Rising To The Occasion
June 5, 2010 -- She volleyed. She sliced the ball and looped it. She skipped and jumped with joy and determination. She won.
Francesca Schiavone today became the first Italian woman to win a major title, The French Open Championship. She defeated Samantha Stosur, the woman most expected to win, 64 76 (2), in a show of deft clay-court mastery. Immediately after she clinched the last point, a relieved and flabbergasted Schiavone fell to the court, rolled over and kissed it.
Schiavone also became the oldest woman to win her first major singles title in more than 40 years. She is 29 and will be 30, by the time Wimbledon gets underway in a little over two weeks.
"I prepared the final mentally and tactically very good," Schiavone started. "I was so concentrate on my serve. I try to don't look nowhere, but just to feel my play and try to be aggressive as much as I could."
Although Stosur captured much of the limelight throughout the French Open, she did not seem to have the upper hand against Schiavone, although Stosur said in her press conference that she thought she had played well.
Her tenacious tactics and mindful concentration had less success, mainly due to Schiavone's excellent play. Entering the final with confidence, Stosur knew this match was a distinct occasion that necessitated its own efforts, even having defeated three number-one players: Serena Williams, Jelena Jankovic, and Justine Henin in previous rounds.
"I kind of expected her to be aggressive," Stosur began. "In the other times that we played recently, she probably wasn't enough and I totally dictated what had happened and I won them. If you're going to do the same thing, you're going to get the same result. So, I mean, I was expecting something different."
Both women showed little in the way of nerves, at first. They both exercised their strengths.
Stosur's recipe plan cooked. She served wide to the deuce court, Schiavone returned a weak reply, and then Stosur ran around her backhand to smack a cross-court forehand winner. Stosur's one-two power punch game.
Schiavone was on tactical target, too. She spun her serve and placed it with precision, pulling the Aussie left and right, getting her off balance. Schiavone stayed centered mentally, within herself enough to recognize opportunity and complete winning shots, many by volleying... her hands sensing the racquet precisely enough to make impossibly beautiful shots.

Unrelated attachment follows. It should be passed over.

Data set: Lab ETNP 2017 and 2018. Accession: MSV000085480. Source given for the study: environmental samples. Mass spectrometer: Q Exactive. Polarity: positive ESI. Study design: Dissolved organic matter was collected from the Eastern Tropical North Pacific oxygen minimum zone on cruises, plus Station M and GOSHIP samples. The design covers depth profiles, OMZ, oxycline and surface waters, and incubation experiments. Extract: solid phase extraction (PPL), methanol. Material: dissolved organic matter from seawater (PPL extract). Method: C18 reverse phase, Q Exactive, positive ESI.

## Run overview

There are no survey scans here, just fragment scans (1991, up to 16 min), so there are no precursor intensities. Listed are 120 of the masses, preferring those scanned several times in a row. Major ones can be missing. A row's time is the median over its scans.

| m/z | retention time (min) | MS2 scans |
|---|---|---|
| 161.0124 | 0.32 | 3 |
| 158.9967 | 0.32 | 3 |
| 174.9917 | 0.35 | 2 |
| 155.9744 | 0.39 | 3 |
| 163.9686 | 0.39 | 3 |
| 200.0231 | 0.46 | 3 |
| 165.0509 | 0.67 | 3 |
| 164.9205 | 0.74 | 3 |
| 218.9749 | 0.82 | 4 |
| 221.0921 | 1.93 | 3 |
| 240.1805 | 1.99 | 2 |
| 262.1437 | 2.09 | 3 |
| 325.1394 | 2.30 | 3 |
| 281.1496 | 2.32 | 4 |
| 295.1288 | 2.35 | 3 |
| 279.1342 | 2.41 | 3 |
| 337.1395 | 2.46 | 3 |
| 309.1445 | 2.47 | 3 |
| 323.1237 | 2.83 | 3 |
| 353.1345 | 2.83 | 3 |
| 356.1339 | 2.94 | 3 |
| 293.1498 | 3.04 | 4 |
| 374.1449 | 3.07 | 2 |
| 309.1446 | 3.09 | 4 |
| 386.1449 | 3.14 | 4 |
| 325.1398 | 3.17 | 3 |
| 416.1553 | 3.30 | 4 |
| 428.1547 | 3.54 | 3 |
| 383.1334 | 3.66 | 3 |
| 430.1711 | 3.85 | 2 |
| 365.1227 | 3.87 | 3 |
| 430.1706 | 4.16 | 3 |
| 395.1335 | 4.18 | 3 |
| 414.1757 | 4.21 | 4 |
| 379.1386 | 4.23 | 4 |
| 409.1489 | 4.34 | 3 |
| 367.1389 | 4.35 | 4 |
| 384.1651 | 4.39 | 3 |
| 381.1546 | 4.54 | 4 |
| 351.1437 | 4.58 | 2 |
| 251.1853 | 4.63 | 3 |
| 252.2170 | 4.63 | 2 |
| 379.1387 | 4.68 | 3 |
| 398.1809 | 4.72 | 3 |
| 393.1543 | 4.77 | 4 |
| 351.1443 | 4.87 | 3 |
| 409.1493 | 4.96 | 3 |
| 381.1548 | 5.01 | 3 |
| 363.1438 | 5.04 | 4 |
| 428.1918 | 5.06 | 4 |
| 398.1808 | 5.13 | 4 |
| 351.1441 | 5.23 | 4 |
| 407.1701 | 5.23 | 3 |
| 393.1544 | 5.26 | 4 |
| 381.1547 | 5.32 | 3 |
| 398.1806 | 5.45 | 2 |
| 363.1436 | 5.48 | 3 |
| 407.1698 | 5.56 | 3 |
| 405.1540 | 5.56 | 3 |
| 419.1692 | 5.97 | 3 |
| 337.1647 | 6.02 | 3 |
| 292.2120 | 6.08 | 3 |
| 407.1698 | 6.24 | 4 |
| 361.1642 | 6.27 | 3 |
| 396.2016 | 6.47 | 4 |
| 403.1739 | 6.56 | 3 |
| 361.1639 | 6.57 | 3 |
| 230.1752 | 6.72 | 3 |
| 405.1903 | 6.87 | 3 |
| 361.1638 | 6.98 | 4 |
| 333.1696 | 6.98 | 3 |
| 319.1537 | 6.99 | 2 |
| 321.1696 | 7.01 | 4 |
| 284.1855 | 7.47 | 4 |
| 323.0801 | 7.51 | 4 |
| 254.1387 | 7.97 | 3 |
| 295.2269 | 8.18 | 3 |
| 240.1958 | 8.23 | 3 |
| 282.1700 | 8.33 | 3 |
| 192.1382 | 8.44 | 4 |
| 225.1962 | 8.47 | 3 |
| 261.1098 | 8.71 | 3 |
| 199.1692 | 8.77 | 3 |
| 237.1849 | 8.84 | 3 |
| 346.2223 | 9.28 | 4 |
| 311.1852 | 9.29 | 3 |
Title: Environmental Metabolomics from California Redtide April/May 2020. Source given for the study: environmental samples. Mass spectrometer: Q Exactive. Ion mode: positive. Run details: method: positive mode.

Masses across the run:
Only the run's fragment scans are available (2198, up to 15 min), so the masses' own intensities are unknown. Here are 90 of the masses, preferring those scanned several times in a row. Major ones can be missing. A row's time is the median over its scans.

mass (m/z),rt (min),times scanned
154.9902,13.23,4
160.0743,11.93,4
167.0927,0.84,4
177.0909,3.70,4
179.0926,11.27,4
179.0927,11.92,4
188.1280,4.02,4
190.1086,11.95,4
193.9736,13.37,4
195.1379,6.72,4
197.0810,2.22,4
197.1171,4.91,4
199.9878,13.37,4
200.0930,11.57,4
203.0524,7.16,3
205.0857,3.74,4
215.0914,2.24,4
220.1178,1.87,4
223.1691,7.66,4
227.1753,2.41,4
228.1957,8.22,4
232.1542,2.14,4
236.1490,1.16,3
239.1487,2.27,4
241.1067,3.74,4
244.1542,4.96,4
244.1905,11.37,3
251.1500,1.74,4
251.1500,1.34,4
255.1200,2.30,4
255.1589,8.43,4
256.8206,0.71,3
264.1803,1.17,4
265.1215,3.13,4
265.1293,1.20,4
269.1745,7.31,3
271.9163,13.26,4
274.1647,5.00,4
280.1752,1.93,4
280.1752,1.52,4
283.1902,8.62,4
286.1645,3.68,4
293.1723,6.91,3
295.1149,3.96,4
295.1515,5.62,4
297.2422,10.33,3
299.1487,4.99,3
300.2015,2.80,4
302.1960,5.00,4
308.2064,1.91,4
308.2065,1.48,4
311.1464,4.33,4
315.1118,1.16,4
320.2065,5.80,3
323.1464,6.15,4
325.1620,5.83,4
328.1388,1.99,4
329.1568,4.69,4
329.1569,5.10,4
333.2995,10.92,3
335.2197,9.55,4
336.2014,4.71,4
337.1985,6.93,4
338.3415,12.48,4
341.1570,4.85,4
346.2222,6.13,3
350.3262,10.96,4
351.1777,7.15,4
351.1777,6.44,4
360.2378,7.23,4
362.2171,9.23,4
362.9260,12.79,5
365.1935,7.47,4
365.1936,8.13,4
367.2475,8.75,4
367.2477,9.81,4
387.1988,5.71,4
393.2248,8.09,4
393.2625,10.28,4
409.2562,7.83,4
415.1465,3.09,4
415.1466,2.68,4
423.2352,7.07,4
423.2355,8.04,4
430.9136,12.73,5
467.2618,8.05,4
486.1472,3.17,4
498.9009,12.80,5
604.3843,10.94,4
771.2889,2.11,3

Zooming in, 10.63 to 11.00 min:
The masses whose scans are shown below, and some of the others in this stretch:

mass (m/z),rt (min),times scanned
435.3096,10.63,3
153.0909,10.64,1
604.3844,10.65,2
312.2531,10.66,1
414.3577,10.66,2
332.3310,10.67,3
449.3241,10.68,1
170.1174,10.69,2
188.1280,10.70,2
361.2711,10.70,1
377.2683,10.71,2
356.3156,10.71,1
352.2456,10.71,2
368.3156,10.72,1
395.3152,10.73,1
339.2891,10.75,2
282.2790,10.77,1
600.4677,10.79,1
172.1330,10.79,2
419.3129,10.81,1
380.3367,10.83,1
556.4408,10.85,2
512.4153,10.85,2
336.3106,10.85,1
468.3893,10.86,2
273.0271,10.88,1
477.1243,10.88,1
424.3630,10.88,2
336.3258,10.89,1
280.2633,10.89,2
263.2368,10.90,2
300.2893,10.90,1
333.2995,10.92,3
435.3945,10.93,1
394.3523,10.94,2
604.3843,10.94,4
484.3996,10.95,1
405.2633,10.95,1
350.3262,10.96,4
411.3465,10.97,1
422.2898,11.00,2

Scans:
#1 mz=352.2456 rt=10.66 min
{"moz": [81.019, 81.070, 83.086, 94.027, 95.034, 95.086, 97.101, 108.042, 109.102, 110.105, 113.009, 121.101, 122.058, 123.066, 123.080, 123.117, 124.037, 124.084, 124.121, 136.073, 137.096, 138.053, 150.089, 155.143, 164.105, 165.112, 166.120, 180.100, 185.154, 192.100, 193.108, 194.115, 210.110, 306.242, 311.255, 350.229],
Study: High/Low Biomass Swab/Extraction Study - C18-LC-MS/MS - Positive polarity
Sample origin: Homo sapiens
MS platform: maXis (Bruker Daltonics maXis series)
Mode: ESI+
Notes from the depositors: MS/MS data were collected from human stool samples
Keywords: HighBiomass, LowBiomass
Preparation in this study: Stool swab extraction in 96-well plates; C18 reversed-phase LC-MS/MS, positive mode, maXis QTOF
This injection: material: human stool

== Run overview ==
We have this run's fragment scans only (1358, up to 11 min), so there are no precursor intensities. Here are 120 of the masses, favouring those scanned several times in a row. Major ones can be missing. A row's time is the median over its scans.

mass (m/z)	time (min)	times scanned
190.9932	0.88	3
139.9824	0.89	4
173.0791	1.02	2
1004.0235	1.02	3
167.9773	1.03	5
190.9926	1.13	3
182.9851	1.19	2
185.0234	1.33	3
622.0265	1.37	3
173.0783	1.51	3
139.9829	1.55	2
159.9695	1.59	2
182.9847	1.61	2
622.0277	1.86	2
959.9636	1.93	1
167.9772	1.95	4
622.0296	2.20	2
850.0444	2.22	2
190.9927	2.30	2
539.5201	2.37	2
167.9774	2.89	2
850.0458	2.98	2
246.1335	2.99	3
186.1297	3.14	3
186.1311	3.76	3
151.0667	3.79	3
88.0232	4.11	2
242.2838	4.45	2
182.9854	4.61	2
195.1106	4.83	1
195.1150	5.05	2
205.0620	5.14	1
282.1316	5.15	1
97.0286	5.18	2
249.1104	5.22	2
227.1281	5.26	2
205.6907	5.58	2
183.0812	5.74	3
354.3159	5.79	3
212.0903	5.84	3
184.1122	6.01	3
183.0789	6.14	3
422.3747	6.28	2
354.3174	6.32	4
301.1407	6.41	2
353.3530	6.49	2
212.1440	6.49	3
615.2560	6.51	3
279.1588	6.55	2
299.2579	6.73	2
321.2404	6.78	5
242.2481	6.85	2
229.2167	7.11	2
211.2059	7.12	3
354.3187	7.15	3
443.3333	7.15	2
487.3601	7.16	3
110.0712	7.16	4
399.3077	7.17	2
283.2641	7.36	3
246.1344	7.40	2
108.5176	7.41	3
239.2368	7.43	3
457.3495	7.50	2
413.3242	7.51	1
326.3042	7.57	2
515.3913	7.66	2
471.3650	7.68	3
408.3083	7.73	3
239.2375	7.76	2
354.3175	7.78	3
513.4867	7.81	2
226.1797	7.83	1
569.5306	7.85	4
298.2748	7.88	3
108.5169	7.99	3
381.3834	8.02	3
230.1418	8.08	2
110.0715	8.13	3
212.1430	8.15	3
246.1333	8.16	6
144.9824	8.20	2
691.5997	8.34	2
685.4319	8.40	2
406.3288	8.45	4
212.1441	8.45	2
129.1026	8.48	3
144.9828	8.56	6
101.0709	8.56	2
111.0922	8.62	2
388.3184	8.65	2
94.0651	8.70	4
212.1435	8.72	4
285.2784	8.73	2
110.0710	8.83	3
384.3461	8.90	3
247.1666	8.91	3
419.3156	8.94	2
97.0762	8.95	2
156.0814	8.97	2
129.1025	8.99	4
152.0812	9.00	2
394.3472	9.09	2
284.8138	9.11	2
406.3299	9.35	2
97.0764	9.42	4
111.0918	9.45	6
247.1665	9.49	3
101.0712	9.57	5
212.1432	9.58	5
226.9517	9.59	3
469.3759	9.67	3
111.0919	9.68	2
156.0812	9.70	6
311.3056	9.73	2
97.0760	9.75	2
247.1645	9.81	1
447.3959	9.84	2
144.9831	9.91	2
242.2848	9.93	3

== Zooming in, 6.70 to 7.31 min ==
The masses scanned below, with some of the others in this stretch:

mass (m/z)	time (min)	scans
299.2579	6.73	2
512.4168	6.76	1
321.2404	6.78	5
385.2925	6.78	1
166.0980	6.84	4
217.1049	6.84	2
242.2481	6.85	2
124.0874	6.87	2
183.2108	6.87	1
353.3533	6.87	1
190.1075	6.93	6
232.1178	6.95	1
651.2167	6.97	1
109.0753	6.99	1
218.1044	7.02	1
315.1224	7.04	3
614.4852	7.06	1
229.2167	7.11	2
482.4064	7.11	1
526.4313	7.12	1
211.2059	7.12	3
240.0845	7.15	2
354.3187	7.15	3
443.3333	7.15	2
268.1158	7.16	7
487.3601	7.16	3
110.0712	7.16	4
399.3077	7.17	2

Midway into the first set, at 8-games all, neither player had had a break chance. In the next game, Stosur's wheels loosened. Down 30/40, she double faulted to drop the game and give the Italian a chance to close out the first set. Schiavone rose to the occasion and won it. Hers was a lesson in managing power.
"I saw after the first set she had a really good percentage and was placing the ball very well and kind of kept me off balance," Stosur said. "In the past, that's been a shot that I've been able to attack against her, especially her second serve, and today she didn't really allow me to do that too much."
She came out at the start of the second shaken. Schiavone earned three break chances in the first game. But Stosur shifted gears. She drew on that confidence, serving skill and her heart. She saved all three break points, broke Schiavone in the next game, and held a 4/1 lead.
Momentum swung again. Stosur went a bit tight while Schiavone grit her teeth. Stosur sent volleys out that she would have normally knocked off for winners. Her feel for the ball was nowhere in sight.
"I didn't really step up to the line and play the right kind of game that I needed to try and keep that lead," Stosur admitted. "Maybe went a little bit passive, but I wasn't feeling bad. Obviously having that break up boosted my confidence a little bit, but I guess I didn't really keep the foot down and try and keep going with it."
Stosur held on. Six-games all gave her a shot to extend the match to three sets and possibly win the title. However, Schiavone's play in the tiebreak improved point after point.
"I really always dreamed this tournament. It's strange to say it, but when I call my daddy [after the match], he say to me, I remember you that you always dream this one. Every morning that you wake up, you work to do something like this. So maybe it was far away in the reality, but here never far away."
Stosur played a good match. However, as it went on the air was plump possibilities that Schiavone's destiny laid ahead. Stosur pumped herself up. Fans could hear it. But she also showed frustration. She had lost a bit of her ability to move from one point to the next, as she had improved on throughout the championship.
Stosur held a 4-1 head-to-head lead against Schiavone coming into The French Open. Schiavone last triumphed over the Aussie in 2005, their first meeting.
Stosur's first tour title came only last year in Osaka, against Schiavone. The next week Schiavone won a tour title. Stosur then won The Family Circle Cup in April. They both entered The French Open on the upswing.
"If I had won today it would be my third [title], which if you look at it, it's kind of unbelievable," Stosur said. "She's obviously fit and healthy, and it doesn't matter what the age. If you've got that desire, anyone can do it. I think it proves you don't have to be the teenage wonder kid superstar to win the tournament like this."
Schiavone said she would scoop up a cup of the terre battue to take home with her. She also was delighted to have such a prestigious trophy as the Coupe Suzanne Lenglen.
"I [have] won three tournaments," Schiavone started. "The first one the trophy break. So I say, it's okay. I put a tack. Didn't work. The second one in Moscow I won a trophy like this. But this, is write my name. That's fantastic."